America Tells Corporations to Stop Bullying on Political and Social Issues

Most Americans Prefer Corporations to Avoid Political Involvement, Reveals a New Survey by Gallup and Bentley University.

A recent Gallup and Bentley University poll indicates that a significant portion of Americans, approximately 60%, prefer corporations to abstain from engaging in political and social debates.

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This comes amidst a noticeable rise in corporate activism, especially on polarizing issues, which seems to be wearing on the American public’s patience.

While some executives have adopted and promoted “woke” ideologies, the survey implies that such strategies might harm a company’s public image.

Interestingly, Americans do show support for businesses that advocate for issues like climate change (55%), mental health (52%), free speech (49%), and healthcare (48%).

However, they largely oppose corporate participation in matters related to abortion (26%), political candidates (19%), and religion (15%).

Specific issues like LGBTQ+ rights, racial matters, and gun laws also see limited support, with only 37%, 45%, and 39% approval, respectively.

Furthermore, only 34% believe corporations should weigh in on immigration policies, and a mere 27% think they should involve themselves in international conflicts.

Several U.S. corporations, such as Target, Adidas, and Bud Light, have faced substantial backlash due to their socially conscious advertising campaigns.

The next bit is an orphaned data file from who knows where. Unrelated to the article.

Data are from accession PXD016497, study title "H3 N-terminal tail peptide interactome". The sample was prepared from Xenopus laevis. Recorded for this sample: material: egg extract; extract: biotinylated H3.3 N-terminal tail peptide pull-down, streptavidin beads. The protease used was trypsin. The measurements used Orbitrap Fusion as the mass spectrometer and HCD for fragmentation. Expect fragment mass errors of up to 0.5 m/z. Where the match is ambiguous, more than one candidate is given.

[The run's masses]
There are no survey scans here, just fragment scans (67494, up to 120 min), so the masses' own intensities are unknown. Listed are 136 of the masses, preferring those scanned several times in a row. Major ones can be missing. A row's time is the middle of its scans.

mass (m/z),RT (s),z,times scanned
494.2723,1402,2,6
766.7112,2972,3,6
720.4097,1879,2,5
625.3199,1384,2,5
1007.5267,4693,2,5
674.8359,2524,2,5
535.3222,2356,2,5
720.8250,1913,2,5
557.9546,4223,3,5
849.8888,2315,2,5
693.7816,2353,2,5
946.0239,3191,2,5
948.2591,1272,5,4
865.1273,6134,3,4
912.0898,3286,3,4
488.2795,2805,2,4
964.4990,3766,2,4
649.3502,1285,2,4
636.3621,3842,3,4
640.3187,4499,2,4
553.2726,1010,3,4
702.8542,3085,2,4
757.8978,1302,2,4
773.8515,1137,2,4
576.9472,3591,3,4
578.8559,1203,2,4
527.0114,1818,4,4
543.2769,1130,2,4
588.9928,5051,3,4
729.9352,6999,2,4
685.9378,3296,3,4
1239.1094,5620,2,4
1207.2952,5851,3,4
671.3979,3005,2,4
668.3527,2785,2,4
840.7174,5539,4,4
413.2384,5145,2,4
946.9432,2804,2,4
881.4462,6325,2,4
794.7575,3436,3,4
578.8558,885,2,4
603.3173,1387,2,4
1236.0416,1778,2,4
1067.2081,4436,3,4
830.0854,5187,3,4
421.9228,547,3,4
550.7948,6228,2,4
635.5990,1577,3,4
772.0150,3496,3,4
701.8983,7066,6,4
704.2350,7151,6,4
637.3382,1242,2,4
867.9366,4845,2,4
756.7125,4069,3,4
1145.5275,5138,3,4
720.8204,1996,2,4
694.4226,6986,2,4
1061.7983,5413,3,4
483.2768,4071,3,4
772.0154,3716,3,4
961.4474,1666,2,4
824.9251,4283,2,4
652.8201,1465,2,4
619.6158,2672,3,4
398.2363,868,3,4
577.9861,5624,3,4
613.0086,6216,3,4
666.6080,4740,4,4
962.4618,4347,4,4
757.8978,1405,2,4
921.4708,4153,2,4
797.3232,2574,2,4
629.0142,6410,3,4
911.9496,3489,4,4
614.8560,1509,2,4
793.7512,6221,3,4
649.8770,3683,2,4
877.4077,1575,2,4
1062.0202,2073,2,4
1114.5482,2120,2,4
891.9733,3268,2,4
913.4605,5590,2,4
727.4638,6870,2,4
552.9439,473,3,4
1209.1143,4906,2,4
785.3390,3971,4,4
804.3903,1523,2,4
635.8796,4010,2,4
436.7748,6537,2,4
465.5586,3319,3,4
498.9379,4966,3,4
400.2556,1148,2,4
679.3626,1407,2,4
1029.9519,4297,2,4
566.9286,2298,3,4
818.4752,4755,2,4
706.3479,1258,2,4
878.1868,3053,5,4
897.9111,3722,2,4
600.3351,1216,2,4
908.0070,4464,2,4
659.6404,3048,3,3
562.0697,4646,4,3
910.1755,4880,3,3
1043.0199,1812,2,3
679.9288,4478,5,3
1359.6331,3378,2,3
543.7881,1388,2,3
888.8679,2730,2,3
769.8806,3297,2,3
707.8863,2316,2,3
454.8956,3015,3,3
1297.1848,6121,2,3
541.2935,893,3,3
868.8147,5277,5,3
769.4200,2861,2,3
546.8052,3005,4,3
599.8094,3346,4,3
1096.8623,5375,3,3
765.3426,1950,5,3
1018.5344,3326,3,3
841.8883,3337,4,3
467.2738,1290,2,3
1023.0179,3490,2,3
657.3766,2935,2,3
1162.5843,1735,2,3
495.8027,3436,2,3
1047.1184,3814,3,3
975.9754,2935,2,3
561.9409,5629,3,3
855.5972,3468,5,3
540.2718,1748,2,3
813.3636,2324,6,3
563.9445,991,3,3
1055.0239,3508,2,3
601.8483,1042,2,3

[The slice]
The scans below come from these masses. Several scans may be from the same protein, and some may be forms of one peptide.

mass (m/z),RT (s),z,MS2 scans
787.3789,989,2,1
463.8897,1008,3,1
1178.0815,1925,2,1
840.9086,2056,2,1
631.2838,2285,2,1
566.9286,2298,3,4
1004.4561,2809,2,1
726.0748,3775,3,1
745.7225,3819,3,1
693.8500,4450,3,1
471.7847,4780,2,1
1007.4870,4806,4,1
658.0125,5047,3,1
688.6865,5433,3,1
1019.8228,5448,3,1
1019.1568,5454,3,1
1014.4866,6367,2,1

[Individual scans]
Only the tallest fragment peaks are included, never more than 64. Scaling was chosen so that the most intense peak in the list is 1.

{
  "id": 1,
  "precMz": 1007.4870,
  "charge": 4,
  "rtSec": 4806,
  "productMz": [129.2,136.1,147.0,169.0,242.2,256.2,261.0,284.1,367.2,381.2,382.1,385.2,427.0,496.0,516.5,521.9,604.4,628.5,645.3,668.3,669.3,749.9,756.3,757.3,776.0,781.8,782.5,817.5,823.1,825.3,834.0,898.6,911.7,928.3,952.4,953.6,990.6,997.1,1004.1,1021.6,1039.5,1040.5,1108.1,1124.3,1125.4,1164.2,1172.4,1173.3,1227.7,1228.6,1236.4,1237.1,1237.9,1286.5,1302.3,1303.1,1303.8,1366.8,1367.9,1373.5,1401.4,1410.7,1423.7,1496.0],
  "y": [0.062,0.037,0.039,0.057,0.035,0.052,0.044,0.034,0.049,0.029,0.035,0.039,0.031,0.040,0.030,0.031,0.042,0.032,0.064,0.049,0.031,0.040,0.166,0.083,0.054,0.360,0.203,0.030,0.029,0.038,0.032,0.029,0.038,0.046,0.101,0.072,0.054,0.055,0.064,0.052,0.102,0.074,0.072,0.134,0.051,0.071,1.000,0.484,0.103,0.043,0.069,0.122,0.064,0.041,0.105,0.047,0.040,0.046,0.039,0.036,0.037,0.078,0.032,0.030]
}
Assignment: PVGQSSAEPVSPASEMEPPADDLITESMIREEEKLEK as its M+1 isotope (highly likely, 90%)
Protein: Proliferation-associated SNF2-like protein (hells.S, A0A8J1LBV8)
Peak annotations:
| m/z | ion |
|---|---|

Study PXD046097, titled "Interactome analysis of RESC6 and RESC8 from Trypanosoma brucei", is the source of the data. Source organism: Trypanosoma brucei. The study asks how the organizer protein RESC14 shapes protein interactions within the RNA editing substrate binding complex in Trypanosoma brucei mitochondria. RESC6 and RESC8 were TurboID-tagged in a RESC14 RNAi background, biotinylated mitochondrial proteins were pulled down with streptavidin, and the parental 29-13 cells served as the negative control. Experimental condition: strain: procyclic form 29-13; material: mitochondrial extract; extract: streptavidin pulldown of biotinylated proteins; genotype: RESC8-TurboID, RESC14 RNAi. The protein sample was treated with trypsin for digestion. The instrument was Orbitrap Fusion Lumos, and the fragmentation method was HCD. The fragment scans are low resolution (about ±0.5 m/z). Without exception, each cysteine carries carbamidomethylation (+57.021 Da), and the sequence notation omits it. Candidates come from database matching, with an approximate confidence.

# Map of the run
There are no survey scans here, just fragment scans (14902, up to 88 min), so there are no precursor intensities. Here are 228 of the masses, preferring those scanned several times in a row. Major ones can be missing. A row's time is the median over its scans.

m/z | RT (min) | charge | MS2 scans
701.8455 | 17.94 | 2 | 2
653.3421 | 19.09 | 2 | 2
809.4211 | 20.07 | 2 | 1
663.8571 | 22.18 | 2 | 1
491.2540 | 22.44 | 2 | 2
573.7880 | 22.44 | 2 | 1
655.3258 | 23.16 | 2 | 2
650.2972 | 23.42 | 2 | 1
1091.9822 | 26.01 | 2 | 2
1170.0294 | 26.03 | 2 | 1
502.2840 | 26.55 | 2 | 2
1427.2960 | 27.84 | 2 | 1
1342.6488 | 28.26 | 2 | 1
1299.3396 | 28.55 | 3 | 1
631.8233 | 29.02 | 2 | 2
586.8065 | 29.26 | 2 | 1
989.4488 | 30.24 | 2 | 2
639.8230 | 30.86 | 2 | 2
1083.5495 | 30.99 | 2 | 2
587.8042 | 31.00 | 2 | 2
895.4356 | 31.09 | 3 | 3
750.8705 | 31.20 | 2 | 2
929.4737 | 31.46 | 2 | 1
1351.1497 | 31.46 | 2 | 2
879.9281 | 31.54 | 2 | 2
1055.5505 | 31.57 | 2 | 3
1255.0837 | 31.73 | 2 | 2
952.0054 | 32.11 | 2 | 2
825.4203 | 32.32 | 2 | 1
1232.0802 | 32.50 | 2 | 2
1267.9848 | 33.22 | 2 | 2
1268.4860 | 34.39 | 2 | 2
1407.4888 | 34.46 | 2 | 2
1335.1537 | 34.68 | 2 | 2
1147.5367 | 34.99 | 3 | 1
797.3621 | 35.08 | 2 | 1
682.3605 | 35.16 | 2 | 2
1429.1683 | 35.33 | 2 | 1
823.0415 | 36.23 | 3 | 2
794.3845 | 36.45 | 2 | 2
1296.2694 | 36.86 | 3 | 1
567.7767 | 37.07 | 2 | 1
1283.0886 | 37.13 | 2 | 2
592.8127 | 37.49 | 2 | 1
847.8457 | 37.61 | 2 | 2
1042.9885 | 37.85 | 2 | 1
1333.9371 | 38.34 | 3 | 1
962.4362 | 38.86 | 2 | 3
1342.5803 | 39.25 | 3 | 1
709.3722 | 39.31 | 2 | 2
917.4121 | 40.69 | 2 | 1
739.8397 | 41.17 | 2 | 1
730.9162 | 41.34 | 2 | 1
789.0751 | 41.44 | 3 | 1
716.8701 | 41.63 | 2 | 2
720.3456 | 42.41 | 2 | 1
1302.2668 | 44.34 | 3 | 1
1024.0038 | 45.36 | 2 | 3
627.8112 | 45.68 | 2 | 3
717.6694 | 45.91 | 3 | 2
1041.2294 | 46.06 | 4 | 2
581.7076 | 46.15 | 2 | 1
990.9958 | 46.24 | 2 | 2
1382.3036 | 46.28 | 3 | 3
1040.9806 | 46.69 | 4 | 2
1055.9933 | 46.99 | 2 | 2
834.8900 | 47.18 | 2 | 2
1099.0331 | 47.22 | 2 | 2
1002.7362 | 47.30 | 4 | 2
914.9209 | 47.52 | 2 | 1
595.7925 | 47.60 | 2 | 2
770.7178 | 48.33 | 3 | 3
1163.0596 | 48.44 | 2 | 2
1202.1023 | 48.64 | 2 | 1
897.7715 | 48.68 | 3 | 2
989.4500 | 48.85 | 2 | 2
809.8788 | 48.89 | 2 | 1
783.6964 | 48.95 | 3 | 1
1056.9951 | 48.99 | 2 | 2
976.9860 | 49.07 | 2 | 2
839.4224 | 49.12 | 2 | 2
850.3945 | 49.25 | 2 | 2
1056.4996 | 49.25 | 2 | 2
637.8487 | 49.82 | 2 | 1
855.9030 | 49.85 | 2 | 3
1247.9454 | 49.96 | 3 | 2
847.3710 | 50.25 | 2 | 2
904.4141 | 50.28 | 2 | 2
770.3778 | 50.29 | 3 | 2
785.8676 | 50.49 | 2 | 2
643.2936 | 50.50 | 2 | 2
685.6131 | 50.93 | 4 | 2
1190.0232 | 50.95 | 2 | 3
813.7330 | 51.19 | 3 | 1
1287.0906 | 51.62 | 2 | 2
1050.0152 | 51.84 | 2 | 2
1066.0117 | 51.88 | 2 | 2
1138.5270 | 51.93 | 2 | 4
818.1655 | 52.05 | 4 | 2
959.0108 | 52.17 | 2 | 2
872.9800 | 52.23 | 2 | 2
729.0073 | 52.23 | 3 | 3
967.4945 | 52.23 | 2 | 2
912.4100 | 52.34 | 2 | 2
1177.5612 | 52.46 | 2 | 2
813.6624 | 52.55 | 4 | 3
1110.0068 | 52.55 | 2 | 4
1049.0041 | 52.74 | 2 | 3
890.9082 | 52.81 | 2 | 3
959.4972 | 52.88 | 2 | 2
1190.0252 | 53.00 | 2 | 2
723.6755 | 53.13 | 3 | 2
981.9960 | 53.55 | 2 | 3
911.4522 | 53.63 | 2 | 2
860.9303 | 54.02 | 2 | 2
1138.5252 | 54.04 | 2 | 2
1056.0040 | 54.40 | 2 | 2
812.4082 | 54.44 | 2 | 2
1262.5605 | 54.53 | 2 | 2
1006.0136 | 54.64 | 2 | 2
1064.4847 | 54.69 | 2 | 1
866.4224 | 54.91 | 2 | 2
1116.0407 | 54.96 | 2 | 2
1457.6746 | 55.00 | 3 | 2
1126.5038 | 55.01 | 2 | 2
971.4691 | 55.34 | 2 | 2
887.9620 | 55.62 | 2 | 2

Bud Light, for instance, experienced a nearly $400 Million loss in U.S. sales following a controversial campaign featuring transgender influencer Dylan Mulvaney.

The campaign, which involved personalized cans featuring Mulvaney’s face, sparked outrage and a boycott, ultimately reducing Bud Light’s sales by over a quarter year on year and wiping $5 billion off the brand’s value.

Target, too, encountered a dramatic downturn, losing over $4 billion in market value in less than three weeks after a scandal involving its LGBT Pride month product release.

The retail giant’s sharp decline, particularly after its release of a ‘tuck friendly’ female swimwear line, has been labeled ‘stunning’ and ‘almost unprecedented’ for its stock in two decades.

As of Friday, Target’s stock has dropped from a $181 52-week high to just $105.

Shark Tank’s Kevin O’Leary warns that such drastic collapses should serve as a red flag to CEOs contemplating the adoption of woke marketing strategies.

He emphasizes that while businesses may strive to adhere to modern woke standards, they must not lose sight of their primary objectives: satisfying customers, supporting employees, and rewarding shareholders.

O’Leary also highlights the amplified impact of customer outrage in the era of social media, suggesting that corporations need to be mindful of the messages they release into the digital world, where control is often elusive.

He proposes the establishment of dedicated communications and media committees on boards to navigate these complex and potentially perilous waters.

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